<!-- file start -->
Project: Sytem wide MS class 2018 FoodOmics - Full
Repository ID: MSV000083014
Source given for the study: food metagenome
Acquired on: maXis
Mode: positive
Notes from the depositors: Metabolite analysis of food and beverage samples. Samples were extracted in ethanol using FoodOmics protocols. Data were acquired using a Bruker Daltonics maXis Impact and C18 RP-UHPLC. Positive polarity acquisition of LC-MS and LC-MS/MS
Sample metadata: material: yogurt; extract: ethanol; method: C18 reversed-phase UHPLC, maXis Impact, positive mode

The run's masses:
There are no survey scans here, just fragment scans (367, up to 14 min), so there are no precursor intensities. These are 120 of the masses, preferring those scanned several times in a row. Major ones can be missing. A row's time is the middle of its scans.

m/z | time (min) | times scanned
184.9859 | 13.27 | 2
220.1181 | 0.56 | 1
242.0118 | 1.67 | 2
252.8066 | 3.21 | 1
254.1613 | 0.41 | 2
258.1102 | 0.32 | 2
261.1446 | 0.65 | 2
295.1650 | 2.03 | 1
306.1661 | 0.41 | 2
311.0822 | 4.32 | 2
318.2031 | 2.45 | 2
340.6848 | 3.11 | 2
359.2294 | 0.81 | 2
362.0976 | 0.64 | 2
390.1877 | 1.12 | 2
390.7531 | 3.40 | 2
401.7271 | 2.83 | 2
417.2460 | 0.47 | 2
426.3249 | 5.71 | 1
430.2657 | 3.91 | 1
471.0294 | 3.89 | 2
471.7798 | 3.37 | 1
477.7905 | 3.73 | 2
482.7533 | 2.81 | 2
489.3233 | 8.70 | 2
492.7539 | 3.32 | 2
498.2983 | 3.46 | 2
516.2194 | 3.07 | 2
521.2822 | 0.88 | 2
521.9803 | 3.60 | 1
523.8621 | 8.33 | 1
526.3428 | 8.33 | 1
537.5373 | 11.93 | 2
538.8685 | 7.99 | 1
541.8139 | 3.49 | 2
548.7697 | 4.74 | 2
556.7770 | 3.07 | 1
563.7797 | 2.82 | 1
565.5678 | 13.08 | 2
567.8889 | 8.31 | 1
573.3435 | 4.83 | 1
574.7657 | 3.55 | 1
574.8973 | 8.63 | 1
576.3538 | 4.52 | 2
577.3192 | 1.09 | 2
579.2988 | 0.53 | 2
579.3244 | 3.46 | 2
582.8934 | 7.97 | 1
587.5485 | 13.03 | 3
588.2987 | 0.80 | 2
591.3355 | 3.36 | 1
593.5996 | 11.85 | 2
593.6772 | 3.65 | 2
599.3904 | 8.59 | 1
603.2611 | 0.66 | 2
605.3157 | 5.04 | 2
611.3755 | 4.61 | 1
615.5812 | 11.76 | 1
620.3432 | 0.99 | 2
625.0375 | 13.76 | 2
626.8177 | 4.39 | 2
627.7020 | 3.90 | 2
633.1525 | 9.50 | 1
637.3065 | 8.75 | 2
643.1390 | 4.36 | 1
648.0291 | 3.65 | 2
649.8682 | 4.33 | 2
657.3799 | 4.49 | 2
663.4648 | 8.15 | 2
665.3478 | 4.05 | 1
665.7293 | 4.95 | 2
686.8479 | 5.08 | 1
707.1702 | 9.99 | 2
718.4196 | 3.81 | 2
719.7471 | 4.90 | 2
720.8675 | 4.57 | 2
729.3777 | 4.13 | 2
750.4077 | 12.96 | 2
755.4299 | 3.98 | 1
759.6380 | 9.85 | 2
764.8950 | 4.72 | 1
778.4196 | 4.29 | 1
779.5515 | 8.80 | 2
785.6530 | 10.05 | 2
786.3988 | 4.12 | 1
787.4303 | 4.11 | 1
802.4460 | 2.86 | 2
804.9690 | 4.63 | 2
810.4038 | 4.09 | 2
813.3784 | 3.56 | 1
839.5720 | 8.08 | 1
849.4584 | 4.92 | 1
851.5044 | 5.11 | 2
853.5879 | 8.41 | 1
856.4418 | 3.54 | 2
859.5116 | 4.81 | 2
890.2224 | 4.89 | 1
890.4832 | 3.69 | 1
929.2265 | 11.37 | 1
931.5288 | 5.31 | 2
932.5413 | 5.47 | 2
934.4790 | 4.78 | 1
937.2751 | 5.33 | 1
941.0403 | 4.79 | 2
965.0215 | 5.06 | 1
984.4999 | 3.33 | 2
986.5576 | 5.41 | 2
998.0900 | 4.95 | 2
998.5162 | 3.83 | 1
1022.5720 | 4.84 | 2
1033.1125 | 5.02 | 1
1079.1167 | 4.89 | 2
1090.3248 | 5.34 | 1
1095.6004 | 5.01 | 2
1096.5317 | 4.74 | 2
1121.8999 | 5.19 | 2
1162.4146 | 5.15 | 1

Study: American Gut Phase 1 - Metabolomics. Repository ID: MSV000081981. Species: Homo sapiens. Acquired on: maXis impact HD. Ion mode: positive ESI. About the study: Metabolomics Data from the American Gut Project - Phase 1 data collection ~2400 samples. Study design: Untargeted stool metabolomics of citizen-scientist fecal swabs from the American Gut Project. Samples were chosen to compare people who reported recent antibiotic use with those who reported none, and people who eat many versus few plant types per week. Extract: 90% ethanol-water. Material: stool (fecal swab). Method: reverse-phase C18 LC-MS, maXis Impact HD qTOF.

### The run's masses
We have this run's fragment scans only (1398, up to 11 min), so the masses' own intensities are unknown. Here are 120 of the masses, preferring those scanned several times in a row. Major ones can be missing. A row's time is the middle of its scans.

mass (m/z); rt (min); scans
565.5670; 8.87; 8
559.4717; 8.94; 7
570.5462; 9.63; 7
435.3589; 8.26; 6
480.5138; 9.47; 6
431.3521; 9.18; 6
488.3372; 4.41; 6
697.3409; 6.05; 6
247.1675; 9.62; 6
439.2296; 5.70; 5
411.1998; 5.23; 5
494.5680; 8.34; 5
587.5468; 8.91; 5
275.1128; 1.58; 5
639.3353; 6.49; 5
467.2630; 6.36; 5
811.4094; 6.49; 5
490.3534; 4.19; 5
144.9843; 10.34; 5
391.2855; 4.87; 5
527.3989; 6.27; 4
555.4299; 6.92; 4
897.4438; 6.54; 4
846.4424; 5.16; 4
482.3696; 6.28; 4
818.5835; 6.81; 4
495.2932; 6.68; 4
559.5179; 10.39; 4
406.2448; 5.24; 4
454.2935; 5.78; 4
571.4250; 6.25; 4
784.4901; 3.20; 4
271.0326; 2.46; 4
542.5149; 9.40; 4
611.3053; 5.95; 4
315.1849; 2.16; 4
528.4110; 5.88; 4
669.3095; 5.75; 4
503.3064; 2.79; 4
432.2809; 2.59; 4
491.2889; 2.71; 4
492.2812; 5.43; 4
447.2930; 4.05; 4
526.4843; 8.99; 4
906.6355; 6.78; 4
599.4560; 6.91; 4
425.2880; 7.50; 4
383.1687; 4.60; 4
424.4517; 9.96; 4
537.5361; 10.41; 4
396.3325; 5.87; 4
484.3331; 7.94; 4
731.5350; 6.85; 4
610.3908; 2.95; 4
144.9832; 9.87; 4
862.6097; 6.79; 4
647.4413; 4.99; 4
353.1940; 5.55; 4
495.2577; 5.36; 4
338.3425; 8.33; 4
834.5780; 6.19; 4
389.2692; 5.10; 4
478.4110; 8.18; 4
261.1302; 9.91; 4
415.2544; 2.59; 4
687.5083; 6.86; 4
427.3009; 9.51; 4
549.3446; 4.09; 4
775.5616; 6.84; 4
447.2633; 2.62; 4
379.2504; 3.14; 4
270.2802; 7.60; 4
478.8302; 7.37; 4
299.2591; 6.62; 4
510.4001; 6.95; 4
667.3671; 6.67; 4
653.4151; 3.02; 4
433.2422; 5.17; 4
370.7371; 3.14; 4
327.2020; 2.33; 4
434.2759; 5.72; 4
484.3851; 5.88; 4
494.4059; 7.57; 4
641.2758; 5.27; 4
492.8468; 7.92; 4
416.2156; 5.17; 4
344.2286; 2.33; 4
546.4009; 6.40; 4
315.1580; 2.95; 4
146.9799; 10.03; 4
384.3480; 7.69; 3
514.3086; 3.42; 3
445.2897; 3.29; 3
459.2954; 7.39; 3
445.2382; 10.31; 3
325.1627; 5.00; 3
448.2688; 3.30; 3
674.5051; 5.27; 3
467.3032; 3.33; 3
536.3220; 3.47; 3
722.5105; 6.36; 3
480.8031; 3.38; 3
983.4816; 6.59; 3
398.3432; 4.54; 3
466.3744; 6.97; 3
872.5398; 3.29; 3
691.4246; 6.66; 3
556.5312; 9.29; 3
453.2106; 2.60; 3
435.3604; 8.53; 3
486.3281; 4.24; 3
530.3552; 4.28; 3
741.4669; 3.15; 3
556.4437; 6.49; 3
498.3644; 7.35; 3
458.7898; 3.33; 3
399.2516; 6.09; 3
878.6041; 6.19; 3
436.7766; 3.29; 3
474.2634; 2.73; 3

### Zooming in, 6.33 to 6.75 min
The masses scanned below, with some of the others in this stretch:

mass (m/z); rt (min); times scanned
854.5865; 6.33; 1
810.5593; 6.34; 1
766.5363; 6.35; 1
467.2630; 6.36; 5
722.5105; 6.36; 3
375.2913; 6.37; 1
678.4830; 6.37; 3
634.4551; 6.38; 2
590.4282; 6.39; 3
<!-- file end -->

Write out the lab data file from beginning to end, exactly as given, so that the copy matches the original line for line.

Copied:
Project: Sytem wide MS class 2018 FoodOmics - Full
Repository ID: MSV000083014
Source given for the study: food metagenome
Acquired on: maXis
Mode: positive
Notes from the depositors: Metabolite analysis of food and beverage samples. Samples were extracted in ethanol using FoodOmics protocols. Data were acquired using a Bruker Daltonics maXis Impact and C18 RP-UHPLC. Positive polarity acquisition of LC-MS and LC-MS/MS
Sample metadata: material: yogurt; extract: ethanol; method: C18 reversed-phase UHPLC, maXis Impact, positive mode

The run's masses:
There are no survey scans here, just fragment scans (367, up to 14 min), so there are no precursor intensities. These are 120 of the masses, preferring those scanned several times in a row. Major ones can be missing. A row's time is the middle of its scans.

m/z | time (min) | times scanned
184.9859 | 13.27 | 2
220.1181 | 0.56 | 1
242.0118 | 1.67 | 2
252.8066 | 3.21 | 1
254.1613 | 0.41 | 2
258.1102 | 0.32 | 2
261.1446 | 0.65 | 2
295.1650 | 2.03 | 1
306.1661 | 0.41 | 2
311.0822 | 4.32 | 2
318.2031 | 2.45 | 2
340.6848 | 3.11 | 2
359.2294 | 0.81 | 2
362.0976 | 0.64 | 2
390.1877 | 1.12 | 2
390.7531 | 3.40 | 2
401.7271 | 2.83 | 2
417.2460 | 0.47 | 2
426.3249 | 5.71 | 1
430.2657 | 3.91 | 1
471.0294 | 3.89 | 2
471.7798 | 3.37 | 1
477.7905 | 3.73 | 2
482.7533 | 2.81 | 2
489.3233 | 8.70 | 2
492.7539 | 3.32 | 2
498.2983 | 3.46 | 2
516.2194 | 3.07 | 2
521.2822 | 0.88 | 2
521.9803 | 3.60 | 1
523.8621 | 8.33 | 1
526.3428 | 8.33 | 1
537.5373 | 11.93 | 2
538.8685 | 7.99 | 1
541.8139 | 3.49 | 2
548.7697 | 4.74 | 2
556.7770 | 3.07 | 1
563.7797 | 2.82 | 1
565.5678 | 13.08 | 2
567.8889 | 8.31 | 1
573.3435 | 4.83 | 1
574.7657 | 3.55 | 1
574.8973 | 8.63 | 1
576.3538 | 4.52 | 2
577.3192 | 1.09 | 2
579.2988 | 0.53 | 2
579.3244 | 3.46 | 2
582.8934 | 7.97 | 1
587.5485 | 13.03 | 3
588.2987 | 0.80 | 2
591.3355 | 3.36 | 1
593.5996 | 11.85 | 2
593.6772 | 3.65 | 2
599.3904 | 8.59 | 1
603.2611 | 0.66 | 2
605.3157 | 5.04 | 2
611.3755 | 4.61 | 1
615.5812 | 11.76 | 1
620.3432 | 0.99 | 2
625.0375 | 13.76 | 2
626.8177 | 4.39 | 2
627.7020 | 3.90 | 2
633.1525 | 9.50 | 1
637.3065 | 8.75 | 2
643.1390 | 4.36 | 1
648.0291 | 3.65 | 2
649.8682 | 4.33 | 2
657.3799 | 4.49 | 2
663.4648 | 8.15 | 2
665.3478 | 4.05 | 1
665.7293 | 4.95 | 2
686.8479 | 5.08 | 1
707.1702 | 9.99 | 2
718.4196 | 3.81 | 2
719.7471 | 4.90 | 2
720.8675 | 4.57 | 2
729.3777 | 4.13 | 2
750.4077 | 12.96 | 2
755.4299 | 3.98 | 1
759.6380 | 9.85 | 2
764.8950 | 4.72 | 1
778.4196 | 4.29 | 1
779.5515 | 8.80 | 2
785.6530 | 10.05 | 2
786.3988 | 4.12 | 1
787.4303 | 4.11 | 1
802.4460 | 2.86 | 2
804.9690 | 4.63 | 2
810.4038 | 4.09 | 2
813.3784 | 3.56 | 1
839.5720 | 8.08 | 1
849.4584 | 4.92 | 1
851.5044 | 5.11 | 2
853.5879 | 8.41 | 1
856.4418 | 3.54 | 2
859.5116 | 4.81 | 2
890.2224 | 4.89 | 1
890.4832 | 3.69 | 1
929.2265 | 11.37 | 1
931.5288 | 5.31 | 2
932.5413 | 5.47 | 2
934.4790 | 4.78 | 1
937.2751 | 5.33 | 1
941.0403 | 4.79 | 2
965.0215 | 5.06 | 1
984.4999 | 3.33 | 2
986.5576 | 5.41 | 2
998.0900 | 4.95 | 2
998.5162 | 3.83 | 1
1022.5720 | 4.84 | 2
1033.1125 | 5.02 | 1
1079.1167 | 4.89 | 2
1090.3248 | 5.34 | 1
1095.6004 | 5.01 | 2
1096.5317 | 4.74 | 2
1121.8999 | 5.19 | 2
1162.4146 | 5.15 | 1

Study: American Gut Phase 1 - Metabolomics. Repository ID: MSV000081981. Species: Homo sapiens. Acquired on: maXis impact HD. Ion mode: positive ESI. About the study: Metabolomics Data from the American Gut Project - Phase 1 data collection ~2400 samples. Study design: Untargeted stool metabolomics of citizen-scientist fecal swabs from the American Gut Project. Samples were chosen to compare people who reported recent antibiotic use with those who reported none, and people who eat many versus few plant types per week. Extract: 90% ethanol-water. Material: stool (fecal swab). Method: reverse-phase C18 LC-MS, maXis Impact HD qTOF.

### The run's masses
We have this run's fragment scans only (1398, up to 11 min), so the masses' own intensities are unknown. Here are 120 of the masses, preferring those scanned several times in a row. Major ones can be missing. A row's time is the middle of its scans.

mass (m/z); rt (min); scans
565.5670; 8.87; 8
559.4717; 8.94; 7
570.5462; 9.63; 7
435.3589; 8.26; 6
480.5138; 9.47; 6
431.3521; 9.18; 6
488.3372; 4.41; 6
697.3409; 6.05; 6
247.1675; 9.62; 6
439.2296; 5.70; 5
411.1998; 5.23; 5
494.5680; 8.34; 5
587.5468; 8.91; 5
275.1128; 1.58; 5
639.3353; 6.49; 5
467.2630; 6.36; 5
811.4094; 6.49; 5
490.3534; 4.19; 5
144.9843; 10.34; 5
391.2855; 4.87; 5
527.3989; 6.27; 4
555.4299; 6.92; 4
897.4438; 6.54; 4
846.4424; 5.16; 4
482.3696; 6.28; 4
818.5835; 6.81; 4
495.2932; 6.68; 4
559.5179; 10.39; 4
406.2448; 5.24; 4
454.2935; 5.78; 4
571.4250; 6.25; 4
784.4901; 3.20; 4
271.0326; 2.46; 4
542.5149; 9.40; 4
611.3053; 5.95; 4
315.1849; 2.16; 4
528.4110; 5.88; 4
669.3095; 5.75; 4
503.3064; 2.79; 4
432.2809; 2.59; 4
491.2889; 2.71; 4
492.2812; 5.43; 4
447.2930; 4.05; 4
526.4843; 8.99; 4
906.6355; 6.78; 4
599.4560; 6.91; 4
425.2880; 7.50; 4
383.1687; 4.60; 4
424.4517; 9.96; 4
537.5361; 10.41; 4
396.3325; 5.87; 4
484.3331; 7.94; 4
731.5350; 6.85; 4
610.3908; 2.95; 4
144.9832; 9.87; 4
862.6097; 6.79; 4
647.4413; 4.99; 4
353.1940; 5.55; 4
495.2577; 5.36; 4
338.3425; 8.33; 4
834.5780; 6.19; 4
389.2692; 5.10; 4
478.4110; 8.18; 4
261.1302; 9.91; 4
415.2544; 2.59; 4
687.5083; 6.86; 4
427.3009; 9.51; 4
549.3446; 4.09; 4
775.5616; 6.84; 4
447.2633; 2.62; 4
379.2504; 3.14; 4
270.2802; 7.60; 4
478.8302; 7.37; 4
299.2591; 6.62; 4
510.4001; 6.95; 4
667.3671; 6.67; 4
653.4151; 3.02; 4
433.2422; 5.17; 4
370.7371; 3.14; 4
327.2020; 2.33; 4
434.2759; 5.72; 4
484.3851; 5.88; 4
494.4059; 7.57; 4
641.2758; 5.27; 4
492.8468; 7.92; 4
416.2156; 5.17; 4
344.2286; 2.33; 4
546.4009; 6.40; 4
315.1580; 2.95; 4
146.9799; 10.03; 4
384.3480; 7.69; 3
514.3086; 3.42; 3
445.2897; 3.29; 3
459.2954; 7.39; 3
445.2382; 10.31; 3
325.1627; 5.00; 3
448.2688; 3.30; 3
674.5051; 5.27; 3
467.3032; 3.33; 3
536.3220; 3.47; 3
722.5105; 6.36; 3
480.8031; 3.38; 3
983.4816; 6.59; 3
398.3432; 4.54; 3
466.3744; 6.97; 3
872.5398; 3.29; 3
691.4246; 6.66; 3
556.5312; 9.29; 3
453.2106; 2.60; 3
435.3604; 8.53; 3
486.3281; 4.24; 3
530.3552; 4.28; 3
741.4669; 3.15; 3
556.4437; 6.49; 3
498.3644; 7.35; 3
458.7898; 3.33; 3
399.2516; 6.09; 3
878.6041; 6.19; 3
436.7766; 3.29; 3
474.2634; 2.73; 3

### Zooming in, 6.33 to 6.75 min
The masses scanned below, with some of the others in this stretch:

mass (m/z); rt (min); times scanned
854.5865; 6.33; 1
810.5593; 6.34; 1
766.5363; 6.35; 1
467.2630; 6.36; 5
722.5105; 6.36; 3
375.2913; 6.37; 1
678.4830; 6.37; 3
634.4551; 6.38; 2
590.4282; 6.39; 3